In 1167 CE Benjamin of Tudela, a Spanish rabbi, visited Syria on a 13-year journey through the Middle East and Asia. His description of Syria includes what is probably the first European account of a group that would provoke horror and fascination in the West: the Assassins. Benjamin described a warlike sect, hidden away in mountain fortresses and obeying a mysterious leader known as the Old Man of the Mountain. Over the next two centuries, returning crusaders and travelers brought back their own stories, adding sensational new details to the legend of the Assassins. It was said that they were experts in the craft of murder, trained from childhood to use stealth and deceit, and that they were so devoted to their leader that they would sacrifice their lives for his slightest whim. Their fanatical determination was the result of intoxicating drugs or a brainwashing process in which recruits were kept in a paradisiacal garden stocked with fine food and beautiful women. It was from these legends that the word assassin soon entered European languages as a common noun meaning “a murderer, usually one who kills for politics or money.”
After the Middle Ages, the Assassin legends continued in Europe, where lurid and titillating stories about the Middle East were always popular, and they still show up in Western pop culture from time to time. A notable recent example is the Assassin’s Creed video game series, which features an order of stealthy hyperathletic killers who scale walls and jump between rooftops to hunt down their enemies.
So, how much of this is based on fact? Were the Assassins real?
They were, sort of. The legends are based on the Nizari Ismailis—a breakaway group from the Ismaili branch of Shia Islam—that occupied a string of mountain castles in Syria and Iran from the end of the 11th century until the Mongol conquests in the middle of the 13th. They captured their first castle, Alamut in northern Iran, from the Sunni Seljuq Empire in 1090 under the leadership of Hassan-e Sabbah, an Ismaili theologian and missionary. Headquartered in Alamut, Nizari forces seized a number of other castles, creating a small geographically discontinuous Nizari state.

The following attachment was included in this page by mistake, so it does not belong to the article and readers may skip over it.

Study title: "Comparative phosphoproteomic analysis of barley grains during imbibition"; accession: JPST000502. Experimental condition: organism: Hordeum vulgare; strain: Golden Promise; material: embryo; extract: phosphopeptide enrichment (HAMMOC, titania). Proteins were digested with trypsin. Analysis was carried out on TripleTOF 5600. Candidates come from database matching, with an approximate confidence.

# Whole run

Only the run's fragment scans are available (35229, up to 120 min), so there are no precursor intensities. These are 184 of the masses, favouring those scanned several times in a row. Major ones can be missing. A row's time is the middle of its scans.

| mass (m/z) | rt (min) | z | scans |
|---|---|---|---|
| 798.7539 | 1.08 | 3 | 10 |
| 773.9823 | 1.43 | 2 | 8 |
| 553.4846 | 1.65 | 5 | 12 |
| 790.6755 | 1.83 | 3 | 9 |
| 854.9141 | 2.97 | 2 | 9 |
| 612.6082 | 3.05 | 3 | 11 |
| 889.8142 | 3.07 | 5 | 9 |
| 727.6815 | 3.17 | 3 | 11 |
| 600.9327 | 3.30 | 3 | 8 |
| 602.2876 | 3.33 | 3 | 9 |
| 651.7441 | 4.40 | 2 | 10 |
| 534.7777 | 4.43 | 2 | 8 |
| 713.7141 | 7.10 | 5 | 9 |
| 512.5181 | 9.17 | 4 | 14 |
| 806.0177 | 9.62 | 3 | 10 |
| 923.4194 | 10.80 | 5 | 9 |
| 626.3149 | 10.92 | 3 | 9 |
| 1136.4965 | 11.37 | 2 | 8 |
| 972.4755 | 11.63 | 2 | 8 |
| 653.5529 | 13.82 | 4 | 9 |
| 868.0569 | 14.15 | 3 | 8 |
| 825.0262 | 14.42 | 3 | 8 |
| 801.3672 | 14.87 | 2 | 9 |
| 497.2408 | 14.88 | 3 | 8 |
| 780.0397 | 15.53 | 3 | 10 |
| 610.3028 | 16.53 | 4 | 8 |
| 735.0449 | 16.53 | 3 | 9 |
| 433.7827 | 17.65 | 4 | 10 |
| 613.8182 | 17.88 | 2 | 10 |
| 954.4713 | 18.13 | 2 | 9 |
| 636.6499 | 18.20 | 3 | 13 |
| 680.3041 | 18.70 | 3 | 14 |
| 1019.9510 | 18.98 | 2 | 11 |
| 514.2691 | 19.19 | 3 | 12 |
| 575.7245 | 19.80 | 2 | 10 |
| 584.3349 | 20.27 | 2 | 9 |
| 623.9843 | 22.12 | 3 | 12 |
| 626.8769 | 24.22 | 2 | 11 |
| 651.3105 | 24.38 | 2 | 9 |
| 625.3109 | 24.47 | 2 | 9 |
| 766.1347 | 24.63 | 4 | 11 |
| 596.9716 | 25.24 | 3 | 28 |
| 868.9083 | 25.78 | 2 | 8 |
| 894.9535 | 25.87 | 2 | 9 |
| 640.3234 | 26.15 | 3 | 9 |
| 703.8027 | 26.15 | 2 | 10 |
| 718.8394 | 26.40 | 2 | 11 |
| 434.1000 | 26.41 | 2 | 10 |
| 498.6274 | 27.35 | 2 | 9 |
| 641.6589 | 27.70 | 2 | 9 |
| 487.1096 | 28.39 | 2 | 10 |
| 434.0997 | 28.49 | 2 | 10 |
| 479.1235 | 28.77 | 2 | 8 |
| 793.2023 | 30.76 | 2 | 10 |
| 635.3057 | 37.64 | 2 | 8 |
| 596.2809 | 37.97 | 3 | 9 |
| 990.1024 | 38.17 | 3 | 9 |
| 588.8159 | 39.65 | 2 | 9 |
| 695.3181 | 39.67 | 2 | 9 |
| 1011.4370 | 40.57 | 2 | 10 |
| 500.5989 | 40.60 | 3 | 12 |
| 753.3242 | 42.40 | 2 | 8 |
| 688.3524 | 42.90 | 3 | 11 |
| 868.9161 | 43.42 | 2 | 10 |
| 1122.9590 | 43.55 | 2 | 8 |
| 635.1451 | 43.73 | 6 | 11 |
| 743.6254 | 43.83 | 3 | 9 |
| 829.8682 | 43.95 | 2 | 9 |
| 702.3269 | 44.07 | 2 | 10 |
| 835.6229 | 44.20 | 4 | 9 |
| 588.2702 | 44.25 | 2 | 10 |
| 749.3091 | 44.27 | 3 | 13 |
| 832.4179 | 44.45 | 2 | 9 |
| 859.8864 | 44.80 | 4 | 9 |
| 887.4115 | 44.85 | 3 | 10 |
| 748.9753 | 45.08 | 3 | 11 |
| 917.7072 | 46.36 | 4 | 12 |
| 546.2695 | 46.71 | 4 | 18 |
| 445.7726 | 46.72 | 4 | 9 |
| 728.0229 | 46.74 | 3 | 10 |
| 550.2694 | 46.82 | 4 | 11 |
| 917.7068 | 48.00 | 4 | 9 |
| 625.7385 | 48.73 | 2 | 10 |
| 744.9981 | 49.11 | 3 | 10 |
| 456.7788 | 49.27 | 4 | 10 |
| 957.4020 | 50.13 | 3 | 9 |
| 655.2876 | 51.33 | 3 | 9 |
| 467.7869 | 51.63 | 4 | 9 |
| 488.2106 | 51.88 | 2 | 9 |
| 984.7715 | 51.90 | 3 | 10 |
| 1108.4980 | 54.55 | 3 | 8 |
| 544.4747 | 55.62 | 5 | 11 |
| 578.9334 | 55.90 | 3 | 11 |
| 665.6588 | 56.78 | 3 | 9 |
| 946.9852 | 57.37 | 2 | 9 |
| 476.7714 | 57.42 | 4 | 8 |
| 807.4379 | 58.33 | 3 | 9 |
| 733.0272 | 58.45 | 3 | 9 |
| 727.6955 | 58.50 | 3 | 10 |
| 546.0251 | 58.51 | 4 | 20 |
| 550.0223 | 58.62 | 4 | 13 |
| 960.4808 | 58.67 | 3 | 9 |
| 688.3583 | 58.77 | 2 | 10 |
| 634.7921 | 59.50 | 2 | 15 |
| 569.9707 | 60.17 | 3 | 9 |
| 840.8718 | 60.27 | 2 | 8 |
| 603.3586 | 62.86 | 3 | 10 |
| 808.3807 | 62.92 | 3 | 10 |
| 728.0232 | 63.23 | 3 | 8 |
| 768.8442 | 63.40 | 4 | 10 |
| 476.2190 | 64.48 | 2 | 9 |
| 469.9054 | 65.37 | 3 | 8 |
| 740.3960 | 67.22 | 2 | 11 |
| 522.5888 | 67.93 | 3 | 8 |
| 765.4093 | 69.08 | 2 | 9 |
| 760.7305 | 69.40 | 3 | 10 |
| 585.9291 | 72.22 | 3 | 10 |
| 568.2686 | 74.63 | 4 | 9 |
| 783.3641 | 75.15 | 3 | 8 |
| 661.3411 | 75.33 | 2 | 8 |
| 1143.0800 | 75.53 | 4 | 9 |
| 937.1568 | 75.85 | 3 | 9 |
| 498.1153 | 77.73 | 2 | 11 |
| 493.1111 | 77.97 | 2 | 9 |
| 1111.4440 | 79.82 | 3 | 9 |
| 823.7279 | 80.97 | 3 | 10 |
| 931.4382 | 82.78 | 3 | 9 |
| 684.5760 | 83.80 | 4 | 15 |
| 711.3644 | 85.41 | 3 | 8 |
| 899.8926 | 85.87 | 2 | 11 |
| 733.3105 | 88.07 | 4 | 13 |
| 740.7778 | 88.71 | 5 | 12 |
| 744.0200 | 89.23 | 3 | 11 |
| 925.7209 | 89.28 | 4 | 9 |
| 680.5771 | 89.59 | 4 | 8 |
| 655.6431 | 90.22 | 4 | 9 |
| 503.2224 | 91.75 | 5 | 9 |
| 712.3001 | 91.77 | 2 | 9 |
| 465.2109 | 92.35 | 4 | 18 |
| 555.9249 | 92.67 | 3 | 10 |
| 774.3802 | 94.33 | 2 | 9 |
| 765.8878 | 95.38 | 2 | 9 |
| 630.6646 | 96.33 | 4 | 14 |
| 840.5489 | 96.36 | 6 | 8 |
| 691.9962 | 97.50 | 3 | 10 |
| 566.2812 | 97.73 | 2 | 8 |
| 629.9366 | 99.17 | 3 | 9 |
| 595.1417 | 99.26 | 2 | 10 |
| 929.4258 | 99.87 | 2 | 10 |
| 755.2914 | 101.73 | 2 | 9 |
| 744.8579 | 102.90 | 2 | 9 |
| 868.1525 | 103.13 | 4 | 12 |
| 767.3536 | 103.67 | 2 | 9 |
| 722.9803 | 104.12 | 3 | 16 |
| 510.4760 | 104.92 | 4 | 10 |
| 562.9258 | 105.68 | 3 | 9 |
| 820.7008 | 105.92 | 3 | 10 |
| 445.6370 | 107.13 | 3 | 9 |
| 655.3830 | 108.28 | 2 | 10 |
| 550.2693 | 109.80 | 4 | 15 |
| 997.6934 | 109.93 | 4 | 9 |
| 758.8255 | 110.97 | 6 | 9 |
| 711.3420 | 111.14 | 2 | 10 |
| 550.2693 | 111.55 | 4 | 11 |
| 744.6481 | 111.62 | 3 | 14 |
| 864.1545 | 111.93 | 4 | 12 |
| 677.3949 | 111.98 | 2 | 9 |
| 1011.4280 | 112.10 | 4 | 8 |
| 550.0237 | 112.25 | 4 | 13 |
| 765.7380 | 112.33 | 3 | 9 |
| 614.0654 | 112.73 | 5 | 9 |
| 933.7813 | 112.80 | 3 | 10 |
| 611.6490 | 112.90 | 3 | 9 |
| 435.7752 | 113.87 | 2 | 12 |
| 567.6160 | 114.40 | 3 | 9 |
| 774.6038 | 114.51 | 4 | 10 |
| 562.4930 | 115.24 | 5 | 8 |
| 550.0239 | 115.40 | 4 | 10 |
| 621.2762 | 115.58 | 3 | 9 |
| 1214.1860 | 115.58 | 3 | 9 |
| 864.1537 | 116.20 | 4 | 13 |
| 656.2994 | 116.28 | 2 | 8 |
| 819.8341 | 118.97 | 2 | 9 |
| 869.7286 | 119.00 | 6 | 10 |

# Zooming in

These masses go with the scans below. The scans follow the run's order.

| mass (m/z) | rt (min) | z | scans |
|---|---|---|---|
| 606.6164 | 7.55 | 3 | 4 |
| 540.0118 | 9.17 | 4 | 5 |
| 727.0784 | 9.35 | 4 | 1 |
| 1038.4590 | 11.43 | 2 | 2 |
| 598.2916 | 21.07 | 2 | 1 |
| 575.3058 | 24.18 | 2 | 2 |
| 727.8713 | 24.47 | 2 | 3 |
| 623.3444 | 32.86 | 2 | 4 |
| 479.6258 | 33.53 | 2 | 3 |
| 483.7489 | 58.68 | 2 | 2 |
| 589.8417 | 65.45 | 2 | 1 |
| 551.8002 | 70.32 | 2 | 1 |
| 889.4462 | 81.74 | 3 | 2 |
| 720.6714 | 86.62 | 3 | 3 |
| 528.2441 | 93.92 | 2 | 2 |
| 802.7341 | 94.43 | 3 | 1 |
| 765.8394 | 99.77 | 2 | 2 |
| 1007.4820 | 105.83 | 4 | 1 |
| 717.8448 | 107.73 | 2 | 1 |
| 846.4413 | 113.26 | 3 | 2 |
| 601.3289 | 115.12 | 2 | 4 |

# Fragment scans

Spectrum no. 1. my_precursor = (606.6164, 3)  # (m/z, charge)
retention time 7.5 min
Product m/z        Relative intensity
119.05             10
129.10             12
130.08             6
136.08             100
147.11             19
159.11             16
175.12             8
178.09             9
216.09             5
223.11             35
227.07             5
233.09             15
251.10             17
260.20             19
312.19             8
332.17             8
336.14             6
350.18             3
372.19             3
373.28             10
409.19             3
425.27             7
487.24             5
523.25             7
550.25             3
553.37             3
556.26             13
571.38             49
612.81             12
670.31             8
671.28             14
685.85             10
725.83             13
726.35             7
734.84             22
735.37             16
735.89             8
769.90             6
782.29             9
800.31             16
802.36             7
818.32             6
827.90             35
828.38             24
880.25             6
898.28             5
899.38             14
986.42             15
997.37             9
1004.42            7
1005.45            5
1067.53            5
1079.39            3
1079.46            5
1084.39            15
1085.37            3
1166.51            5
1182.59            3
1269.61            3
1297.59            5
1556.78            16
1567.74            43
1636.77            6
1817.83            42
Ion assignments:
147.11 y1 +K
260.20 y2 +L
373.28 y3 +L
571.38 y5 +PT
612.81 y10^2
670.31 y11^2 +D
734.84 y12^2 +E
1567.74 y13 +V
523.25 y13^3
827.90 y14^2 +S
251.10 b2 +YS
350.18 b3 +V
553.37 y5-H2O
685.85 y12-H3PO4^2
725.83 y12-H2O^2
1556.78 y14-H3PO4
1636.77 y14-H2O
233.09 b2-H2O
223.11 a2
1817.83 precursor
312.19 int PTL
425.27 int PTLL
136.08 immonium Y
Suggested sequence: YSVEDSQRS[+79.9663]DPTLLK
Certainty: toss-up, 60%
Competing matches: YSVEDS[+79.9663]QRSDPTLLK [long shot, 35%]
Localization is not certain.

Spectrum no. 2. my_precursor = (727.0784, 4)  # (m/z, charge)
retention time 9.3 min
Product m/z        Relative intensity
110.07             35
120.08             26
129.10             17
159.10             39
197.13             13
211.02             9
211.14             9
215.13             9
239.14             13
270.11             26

Being much weaker than their main adversaries in conventional military terms, the Nizaris relied on guerrilla warfare that included espionage, infiltration of enemy territory, and targeted killings of enemy leaders. One of their most prominent victims was the Seljuq vizier Nizam al-Mulk, who was stabbed by a Nizari fighter disguised as a Sufi mystic in 1092. As word of the invisible Nizari threat spread, their opponents were forced to take a variety of measures—traveling with bodyguards, wearing chainmail under clothing—sometimes to no avail. European crusaders were also targeted; Conrad of Monferrat was assassinated by Nizaris days before he was to be crowned king of the Crusader Kingdom of Jerusalem in 1192.
The Old Man of the Mountain, the chief mentioned in the Assassin legends, was a real figure too. His name was Rashid al-Din Sinan, and he led the Nizaris for nearly 30 years at the height of their power in the late 12th century.
But the stories that circulated in Europe weren’t entirely accurate either. It’s important to remember that most of the information about the Nizaris that reached Europe came from two hostile sources, Sunni Muslims and Crusaders, and that the more outlandish aspects of the legends, such as the use of drugs, are not supported by Ismaili sources. Even the name Assassin, from the Arabic hashashi, was a pejorative term and was never used by the Nizaris themselves. Nor were the Nizaris unique in their use of political murder. Sunnis and Crusaders in the Middle East also practiced assassination. And, of course, Europeans were perfectly adept at killing off their political rivals long before the Nizaris came along.